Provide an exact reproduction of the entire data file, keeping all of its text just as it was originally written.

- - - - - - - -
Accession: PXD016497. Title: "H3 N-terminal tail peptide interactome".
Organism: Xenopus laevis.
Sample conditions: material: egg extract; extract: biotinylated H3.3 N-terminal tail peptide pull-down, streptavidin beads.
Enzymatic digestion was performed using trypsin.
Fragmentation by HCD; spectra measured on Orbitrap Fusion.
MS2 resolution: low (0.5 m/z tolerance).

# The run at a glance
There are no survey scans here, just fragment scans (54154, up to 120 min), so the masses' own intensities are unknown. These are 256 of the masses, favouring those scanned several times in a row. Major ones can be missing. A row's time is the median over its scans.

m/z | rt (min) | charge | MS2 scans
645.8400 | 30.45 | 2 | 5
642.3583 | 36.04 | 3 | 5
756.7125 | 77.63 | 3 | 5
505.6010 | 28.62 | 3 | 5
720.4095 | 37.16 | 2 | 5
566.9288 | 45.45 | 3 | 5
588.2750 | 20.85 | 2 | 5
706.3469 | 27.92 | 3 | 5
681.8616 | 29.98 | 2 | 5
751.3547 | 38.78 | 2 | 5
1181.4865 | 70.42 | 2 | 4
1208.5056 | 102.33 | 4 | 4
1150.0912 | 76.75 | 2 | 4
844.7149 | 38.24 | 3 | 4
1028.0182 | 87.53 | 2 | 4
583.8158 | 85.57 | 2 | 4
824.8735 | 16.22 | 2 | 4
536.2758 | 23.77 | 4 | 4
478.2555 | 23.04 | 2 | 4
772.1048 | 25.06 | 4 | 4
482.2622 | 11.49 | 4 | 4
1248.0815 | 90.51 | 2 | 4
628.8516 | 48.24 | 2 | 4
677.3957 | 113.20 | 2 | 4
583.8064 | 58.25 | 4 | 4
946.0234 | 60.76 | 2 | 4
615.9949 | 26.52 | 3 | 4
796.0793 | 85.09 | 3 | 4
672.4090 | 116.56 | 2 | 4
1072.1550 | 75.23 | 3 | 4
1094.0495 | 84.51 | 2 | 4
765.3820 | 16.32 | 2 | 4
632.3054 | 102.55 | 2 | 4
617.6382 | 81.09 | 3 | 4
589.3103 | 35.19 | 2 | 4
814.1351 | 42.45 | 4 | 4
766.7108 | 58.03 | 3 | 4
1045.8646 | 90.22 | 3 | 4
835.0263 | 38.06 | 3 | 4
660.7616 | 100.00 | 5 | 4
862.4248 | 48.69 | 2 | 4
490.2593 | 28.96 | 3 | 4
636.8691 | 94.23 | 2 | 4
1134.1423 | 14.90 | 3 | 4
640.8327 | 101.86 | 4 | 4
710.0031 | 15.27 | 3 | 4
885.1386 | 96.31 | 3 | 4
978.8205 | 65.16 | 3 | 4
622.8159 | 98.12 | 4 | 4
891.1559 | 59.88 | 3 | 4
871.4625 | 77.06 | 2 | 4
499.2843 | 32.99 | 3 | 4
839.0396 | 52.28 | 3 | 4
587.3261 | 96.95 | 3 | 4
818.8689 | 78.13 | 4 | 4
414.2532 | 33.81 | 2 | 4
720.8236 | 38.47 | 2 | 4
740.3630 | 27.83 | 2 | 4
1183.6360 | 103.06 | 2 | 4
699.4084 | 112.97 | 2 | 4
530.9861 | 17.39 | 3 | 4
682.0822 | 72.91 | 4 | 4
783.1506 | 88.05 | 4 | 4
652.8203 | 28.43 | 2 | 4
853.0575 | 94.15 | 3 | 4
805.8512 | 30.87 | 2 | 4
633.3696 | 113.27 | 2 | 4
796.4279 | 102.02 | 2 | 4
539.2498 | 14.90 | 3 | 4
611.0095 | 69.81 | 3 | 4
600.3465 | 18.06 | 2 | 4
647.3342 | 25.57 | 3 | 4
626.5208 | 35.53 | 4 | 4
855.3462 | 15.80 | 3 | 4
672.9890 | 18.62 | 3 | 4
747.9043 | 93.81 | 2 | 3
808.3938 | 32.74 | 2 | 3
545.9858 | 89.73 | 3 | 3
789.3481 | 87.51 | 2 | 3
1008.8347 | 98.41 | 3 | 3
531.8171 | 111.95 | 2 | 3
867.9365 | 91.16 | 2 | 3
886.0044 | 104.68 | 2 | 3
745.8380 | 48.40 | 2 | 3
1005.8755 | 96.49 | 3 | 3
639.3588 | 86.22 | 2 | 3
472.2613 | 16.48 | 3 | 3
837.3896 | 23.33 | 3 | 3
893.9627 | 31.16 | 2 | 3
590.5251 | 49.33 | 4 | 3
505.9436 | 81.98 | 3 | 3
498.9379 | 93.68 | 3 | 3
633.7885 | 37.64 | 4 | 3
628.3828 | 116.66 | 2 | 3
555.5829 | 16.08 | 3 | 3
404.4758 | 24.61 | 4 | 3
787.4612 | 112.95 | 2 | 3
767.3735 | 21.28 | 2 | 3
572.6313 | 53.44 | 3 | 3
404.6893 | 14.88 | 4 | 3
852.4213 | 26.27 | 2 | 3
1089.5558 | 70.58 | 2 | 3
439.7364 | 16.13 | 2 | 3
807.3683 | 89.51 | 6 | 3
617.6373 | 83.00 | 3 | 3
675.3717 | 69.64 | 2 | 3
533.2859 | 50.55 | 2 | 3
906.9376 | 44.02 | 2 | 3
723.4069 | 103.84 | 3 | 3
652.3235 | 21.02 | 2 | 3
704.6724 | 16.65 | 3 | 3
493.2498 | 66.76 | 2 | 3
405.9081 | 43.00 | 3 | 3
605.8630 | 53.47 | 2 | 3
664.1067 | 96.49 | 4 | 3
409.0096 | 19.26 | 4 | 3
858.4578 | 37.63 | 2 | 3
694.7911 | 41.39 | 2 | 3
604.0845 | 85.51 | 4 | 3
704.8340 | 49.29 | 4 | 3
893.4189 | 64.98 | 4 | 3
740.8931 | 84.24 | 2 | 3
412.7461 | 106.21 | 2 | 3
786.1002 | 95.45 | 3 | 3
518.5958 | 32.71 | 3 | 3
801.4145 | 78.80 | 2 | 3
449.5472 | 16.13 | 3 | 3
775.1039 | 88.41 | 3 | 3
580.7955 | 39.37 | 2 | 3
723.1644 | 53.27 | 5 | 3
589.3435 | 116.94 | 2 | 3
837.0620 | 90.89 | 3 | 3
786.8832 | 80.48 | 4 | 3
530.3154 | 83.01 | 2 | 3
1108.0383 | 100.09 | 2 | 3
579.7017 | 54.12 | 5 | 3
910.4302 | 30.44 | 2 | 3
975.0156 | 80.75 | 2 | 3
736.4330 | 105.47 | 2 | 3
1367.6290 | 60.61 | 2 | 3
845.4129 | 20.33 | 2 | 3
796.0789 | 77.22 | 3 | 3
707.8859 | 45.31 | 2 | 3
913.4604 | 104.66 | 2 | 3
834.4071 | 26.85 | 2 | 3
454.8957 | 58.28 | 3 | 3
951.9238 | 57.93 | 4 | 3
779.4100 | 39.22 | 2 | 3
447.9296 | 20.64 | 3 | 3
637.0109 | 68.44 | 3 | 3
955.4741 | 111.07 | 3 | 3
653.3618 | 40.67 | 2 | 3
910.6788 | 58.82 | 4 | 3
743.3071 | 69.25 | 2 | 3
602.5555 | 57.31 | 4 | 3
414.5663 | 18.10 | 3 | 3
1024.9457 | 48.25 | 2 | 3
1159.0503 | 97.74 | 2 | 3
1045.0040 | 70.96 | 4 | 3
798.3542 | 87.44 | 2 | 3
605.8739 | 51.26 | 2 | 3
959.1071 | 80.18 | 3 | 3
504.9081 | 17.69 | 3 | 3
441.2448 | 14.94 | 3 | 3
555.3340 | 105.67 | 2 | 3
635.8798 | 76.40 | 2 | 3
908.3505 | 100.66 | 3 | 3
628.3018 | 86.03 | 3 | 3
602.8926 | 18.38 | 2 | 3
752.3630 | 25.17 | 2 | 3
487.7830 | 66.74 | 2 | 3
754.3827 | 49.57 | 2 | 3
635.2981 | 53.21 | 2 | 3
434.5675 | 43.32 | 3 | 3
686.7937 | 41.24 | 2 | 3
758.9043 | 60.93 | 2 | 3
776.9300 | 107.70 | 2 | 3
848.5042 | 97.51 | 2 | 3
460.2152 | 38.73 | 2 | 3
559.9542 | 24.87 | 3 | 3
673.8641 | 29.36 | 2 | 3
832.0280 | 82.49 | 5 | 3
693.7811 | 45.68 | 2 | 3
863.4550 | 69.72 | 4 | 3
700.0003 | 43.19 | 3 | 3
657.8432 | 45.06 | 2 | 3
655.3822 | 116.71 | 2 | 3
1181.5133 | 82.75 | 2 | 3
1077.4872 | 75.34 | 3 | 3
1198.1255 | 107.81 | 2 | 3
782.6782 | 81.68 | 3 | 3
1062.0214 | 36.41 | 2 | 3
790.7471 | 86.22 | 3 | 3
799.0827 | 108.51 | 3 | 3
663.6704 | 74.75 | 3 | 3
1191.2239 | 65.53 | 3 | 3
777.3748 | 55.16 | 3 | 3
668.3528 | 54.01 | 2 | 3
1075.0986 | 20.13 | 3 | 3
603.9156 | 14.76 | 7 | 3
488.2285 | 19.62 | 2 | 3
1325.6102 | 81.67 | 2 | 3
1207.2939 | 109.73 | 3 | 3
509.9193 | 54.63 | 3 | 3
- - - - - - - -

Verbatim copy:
Accession: PXD016497. Title: "H3 N-terminal tail peptide interactome".
Organism: Xenopus laevis.
Sample conditions: material: egg extract; extract: biotinylated H3.3 N-terminal tail peptide pull-down, streptavidin beads.
Enzymatic digestion was performed using trypsin.
Fragmentation by HCD; spectra measured on Orbitrap Fusion.
MS2 resolution: low (0.5 m/z tolerance).

# The run at a glance
There are no survey scans here, just fragment scans (54154, up to 120 min), so the masses' own intensities are unknown. These are 256 of the masses, favouring those scanned several times in a row. Major ones can be missing. A row's time is the median over its scans.

m/z | rt (min) | charge | MS2 scans
645.8400 | 30.45 | 2 | 5
642.3583 | 36.04 | 3 | 5
756.7125 | 77.63 | 3 | 5
505.6010 | 28.62 | 3 | 5
720.4095 | 37.16 | 2 | 5
566.9288 | 45.45 | 3 | 5
588.2750 | 20.85 | 2 | 5
706.3469 | 27.92 | 3 | 5
681.8616 | 29.98 | 2 | 5
751.3547 | 38.78 | 2 | 5
1181.4865 | 70.42 | 2 | 4
1208.5056 | 102.33 | 4 | 4
1150.0912 | 76.75 | 2 | 4
844.7149 | 38.24 | 3 | 4
1028.0182 | 87.53 | 2 | 4
583.8158 | 85.57 | 2 | 4
824.8735 | 16.22 | 2 | 4
536.2758 | 23.77 | 4 | 4
478.2555 | 23.04 | 2 | 4
772.1048 | 25.06 | 4 | 4
482.2622 | 11.49 | 4 | 4
1248.0815 | 90.51 | 2 | 4
628.8516 | 48.24 | 2 | 4
677.3957 | 113.20 | 2 | 4
583.8064 | 58.25 | 4 | 4
946.0234 | 60.76 | 2 | 4
615.9949 | 26.52 | 3 | 4
796.0793 | 85.09 | 3 | 4
672.4090 | 116.56 | 2 | 4
1072.1550 | 75.23 | 3 | 4
1094.0495 | 84.51 | 2 | 4
765.3820 | 16.32 | 2 | 4
632.3054 | 102.55 | 2 | 4
617.6382 | 81.09 | 3 | 4
589.3103 | 35.19 | 2 | 4
814.1351 | 42.45 | 4 | 4
766.7108 | 58.03 | 3 | 4
1045.8646 | 90.22 | 3 | 4
835.0263 | 38.06 | 3 | 4
660.7616 | 100.00 | 5 | 4
862.4248 | 48.69 | 2 | 4
490.2593 | 28.96 | 3 | 4
636.8691 | 94.23 | 2 | 4
1134.1423 | 14.90 | 3 | 4
640.8327 | 101.86 | 4 | 4
710.0031 | 15.27 | 3 | 4
885.1386 | 96.31 | 3 | 4
978.8205 | 65.16 | 3 | 4
622.8159 | 98.12 | 4 | 4
891.1559 | 59.88 | 3 | 4
871.4625 | 77.06 | 2 | 4
499.2843 | 32.99 | 3 | 4
839.0396 | 52.28 | 3 | 4
587.3261 | 96.95 | 3 | 4
818.8689 | 78.13 | 4 | 4
414.2532 | 33.81 | 2 | 4
720.8236 | 38.47 | 2 | 4
740.3630 | 27.83 | 2 | 4
1183.6360 | 103.06 | 2 | 4
699.4084 | 112.97 | 2 | 4
530.9861 | 17.39 | 3 | 4
682.0822 | 72.91 | 4 | 4
783.1506 | 88.05 | 4 | 4
652.8203 | 28.43 | 2 | 4
853.0575 | 94.15 | 3 | 4
805.8512 | 30.87 | 2 | 4
633.3696 | 113.27 | 2 | 4
796.4279 | 102.02 | 2 | 4
539.2498 | 14.90 | 3 | 4
611.0095 | 69.81 | 3 | 4
600.3465 | 18.06 | 2 | 4
647.3342 | 25.57 | 3 | 4
626.5208 | 35.53 | 4 | 4
855.3462 | 15.80 | 3 | 4
672.9890 | 18.62 | 3 | 4
747.9043 | 93.81 | 2 | 3
808.3938 | 32.74 | 2 | 3
545.9858 | 89.73 | 3 | 3
789.3481 | 87.51 | 2 | 3
1008.8347 | 98.41 | 3 | 3
531.8171 | 111.95 | 2 | 3
867.9365 | 91.16 | 2 | 3
886.0044 | 104.68 | 2 | 3
745.8380 | 48.40 | 2 | 3
1005.8755 | 96.49 | 3 | 3
639.3588 | 86.22 | 2 | 3
472.2613 | 16.48 | 3 | 3
837.3896 | 23.33 | 3 | 3
893.9627 | 31.16 | 2 | 3
590.5251 | 49.33 | 4 | 3
505.9436 | 81.98 | 3 | 3
498.9379 | 93.68 | 3 | 3
633.7885 | 37.64 | 4 | 3
628.3828 | 116.66 | 2 | 3
555.5829 | 16.08 | 3 | 3
404.4758 | 24.61 | 4 | 3
787.4612 | 112.95 | 2 | 3
767.3735 | 21.28 | 2 | 3
572.6313 | 53.44 | 3 | 3
404.6893 | 14.88 | 4 | 3
852.4213 | 26.27 | 2 | 3
1089.5558 | 70.58 | 2 | 3
439.7364 | 16.13 | 2 | 3
807.3683 | 89.51 | 6 | 3
617.6373 | 83.00 | 3 | 3
675.3717 | 69.64 | 2 | 3
533.2859 | 50.55 | 2 | 3
906.9376 | 44.02 | 2 | 3
723.4069 | 103.84 | 3 | 3
652.3235 | 21.02 | 2 | 3
704.6724 | 16.65 | 3 | 3
493.2498 | 66.76 | 2 | 3
405.9081 | 43.00 | 3 | 3
605.8630 | 53.47 | 2 | 3
664.1067 | 96.49 | 4 | 3
409.0096 | 19.26 | 4 | 3
858.4578 | 37.63 | 2 | 3
694.7911 | 41.39 | 2 | 3
604.0845 | 85.51 | 4 | 3
704.8340 | 49.29 | 4 | 3
893.4189 | 64.98 | 4 | 3
740.8931 | 84.24 | 2 | 3
412.7461 | 106.21 | 2 | 3
786.1002 | 95.45 | 3 | 3
518.5958 | 32.71 | 3 | 3
801.4145 | 78.80 | 2 | 3
449.5472 | 16.13 | 3 | 3
775.1039 | 88.41 | 3 | 3
580.7955 | 39.37 | 2 | 3
723.1644 | 53.27 | 5 | 3
589.3435 | 116.94 | 2 | 3
837.0620 | 90.89 | 3 | 3
786.8832 | 80.48 | 4 | 3
530.3154 | 83.01 | 2 | 3
1108.0383 | 100.09 | 2 | 3
579.7017 | 54.12 | 5 | 3
910.4302 | 30.44 | 2 | 3
975.0156 | 80.75 | 2 | 3
736.4330 | 105.47 | 2 | 3
1367.6290 | 60.61 | 2 | 3
845.4129 | 20.33 | 2 | 3
796.0789 | 77.22 | 3 | 3
707.8859 | 45.31 | 2 | 3
913.4604 | 104.66 | 2 | 3
834.4071 | 26.85 | 2 | 3
454.8957 | 58.28 | 3 | 3
951.9238 | 57.93 | 4 | 3
779.4100 | 39.22 | 2 | 3
447.9296 | 20.64 | 3 | 3
637.0109 | 68.44 | 3 | 3
955.4741 | 111.07 | 3 | 3
653.3618 | 40.67 | 2 | 3
910.6788 | 58.82 | 4 | 3
743.3071 | 69.25 | 2 | 3
602.5555 | 57.31 | 4 | 3
414.5663 | 18.10 | 3 | 3
1024.9457 | 48.25 | 2 | 3
1159.0503 | 97.74 | 2 | 3
1045.0040 | 70.96 | 4 | 3
798.3542 | 87.44 | 2 | 3
605.8739 | 51.26 | 2 | 3
959.1071 | 80.18 | 3 | 3
504.9081 | 17.69 | 3 | 3
441.2448 | 14.94 | 3 | 3
555.3340 | 105.67 | 2 | 3
635.8798 | 76.40 | 2 | 3
908.3505 | 100.66 | 3 | 3
628.3018 | 86.03 | 3 | 3
602.8926 | 18.38 | 2 | 3
752.3630 | 25.17 | 2 | 3
487.7830 | 66.74 | 2 | 3
754.3827 | 49.57 | 2 | 3
635.2981 | 53.21 | 2 | 3
434.5675 | 43.32 | 3 | 3
686.7937 | 41.24 | 2 | 3
758.9043 | 60.93 | 2 | 3
776.9300 | 107.70 | 2 | 3
848.5042 | 97.51 | 2 | 3
460.2152 | 38.73 | 2 | 3
559.9542 | 24.87 | 3 | 3
673.8641 | 29.36 | 2 | 3
832.0280 | 82.49 | 5 | 3
693.7811 | 45.68 | 2 | 3
863.4550 | 69.72 | 4 | 3
700.0003 | 43.19 | 3 | 3
657.8432 | 45.06 | 2 | 3
655.3822 | 116.71 | 2 | 3
1181.5133 | 82.75 | 2 | 3
1077.4872 | 75.34 | 3 | 3
1198.1255 | 107.81 | 2 | 3
782.6782 | 81.68 | 3 | 3
1062.0214 | 36.41 | 2 | 3
790.7471 | 86.22 | 3 | 3
799.0827 | 108.51 | 3 | 3
663.6704 | 74.75 | 3 | 3
1191.2239 | 65.53 | 3 | 3
777.3748 | 55.16 | 3 | 3
668.3528 | 54.01 | 2 | 3
1075.0986 | 20.13 | 3 | 3
603.9156 | 14.76 | 7 | 3
488.2285 | 19.62 | 2 | 3
1325.6102 | 81.67 | 2 | 3
1207.2939 | 109.73 | 3 | 3
509.9193 | 54.63 | 3 | 3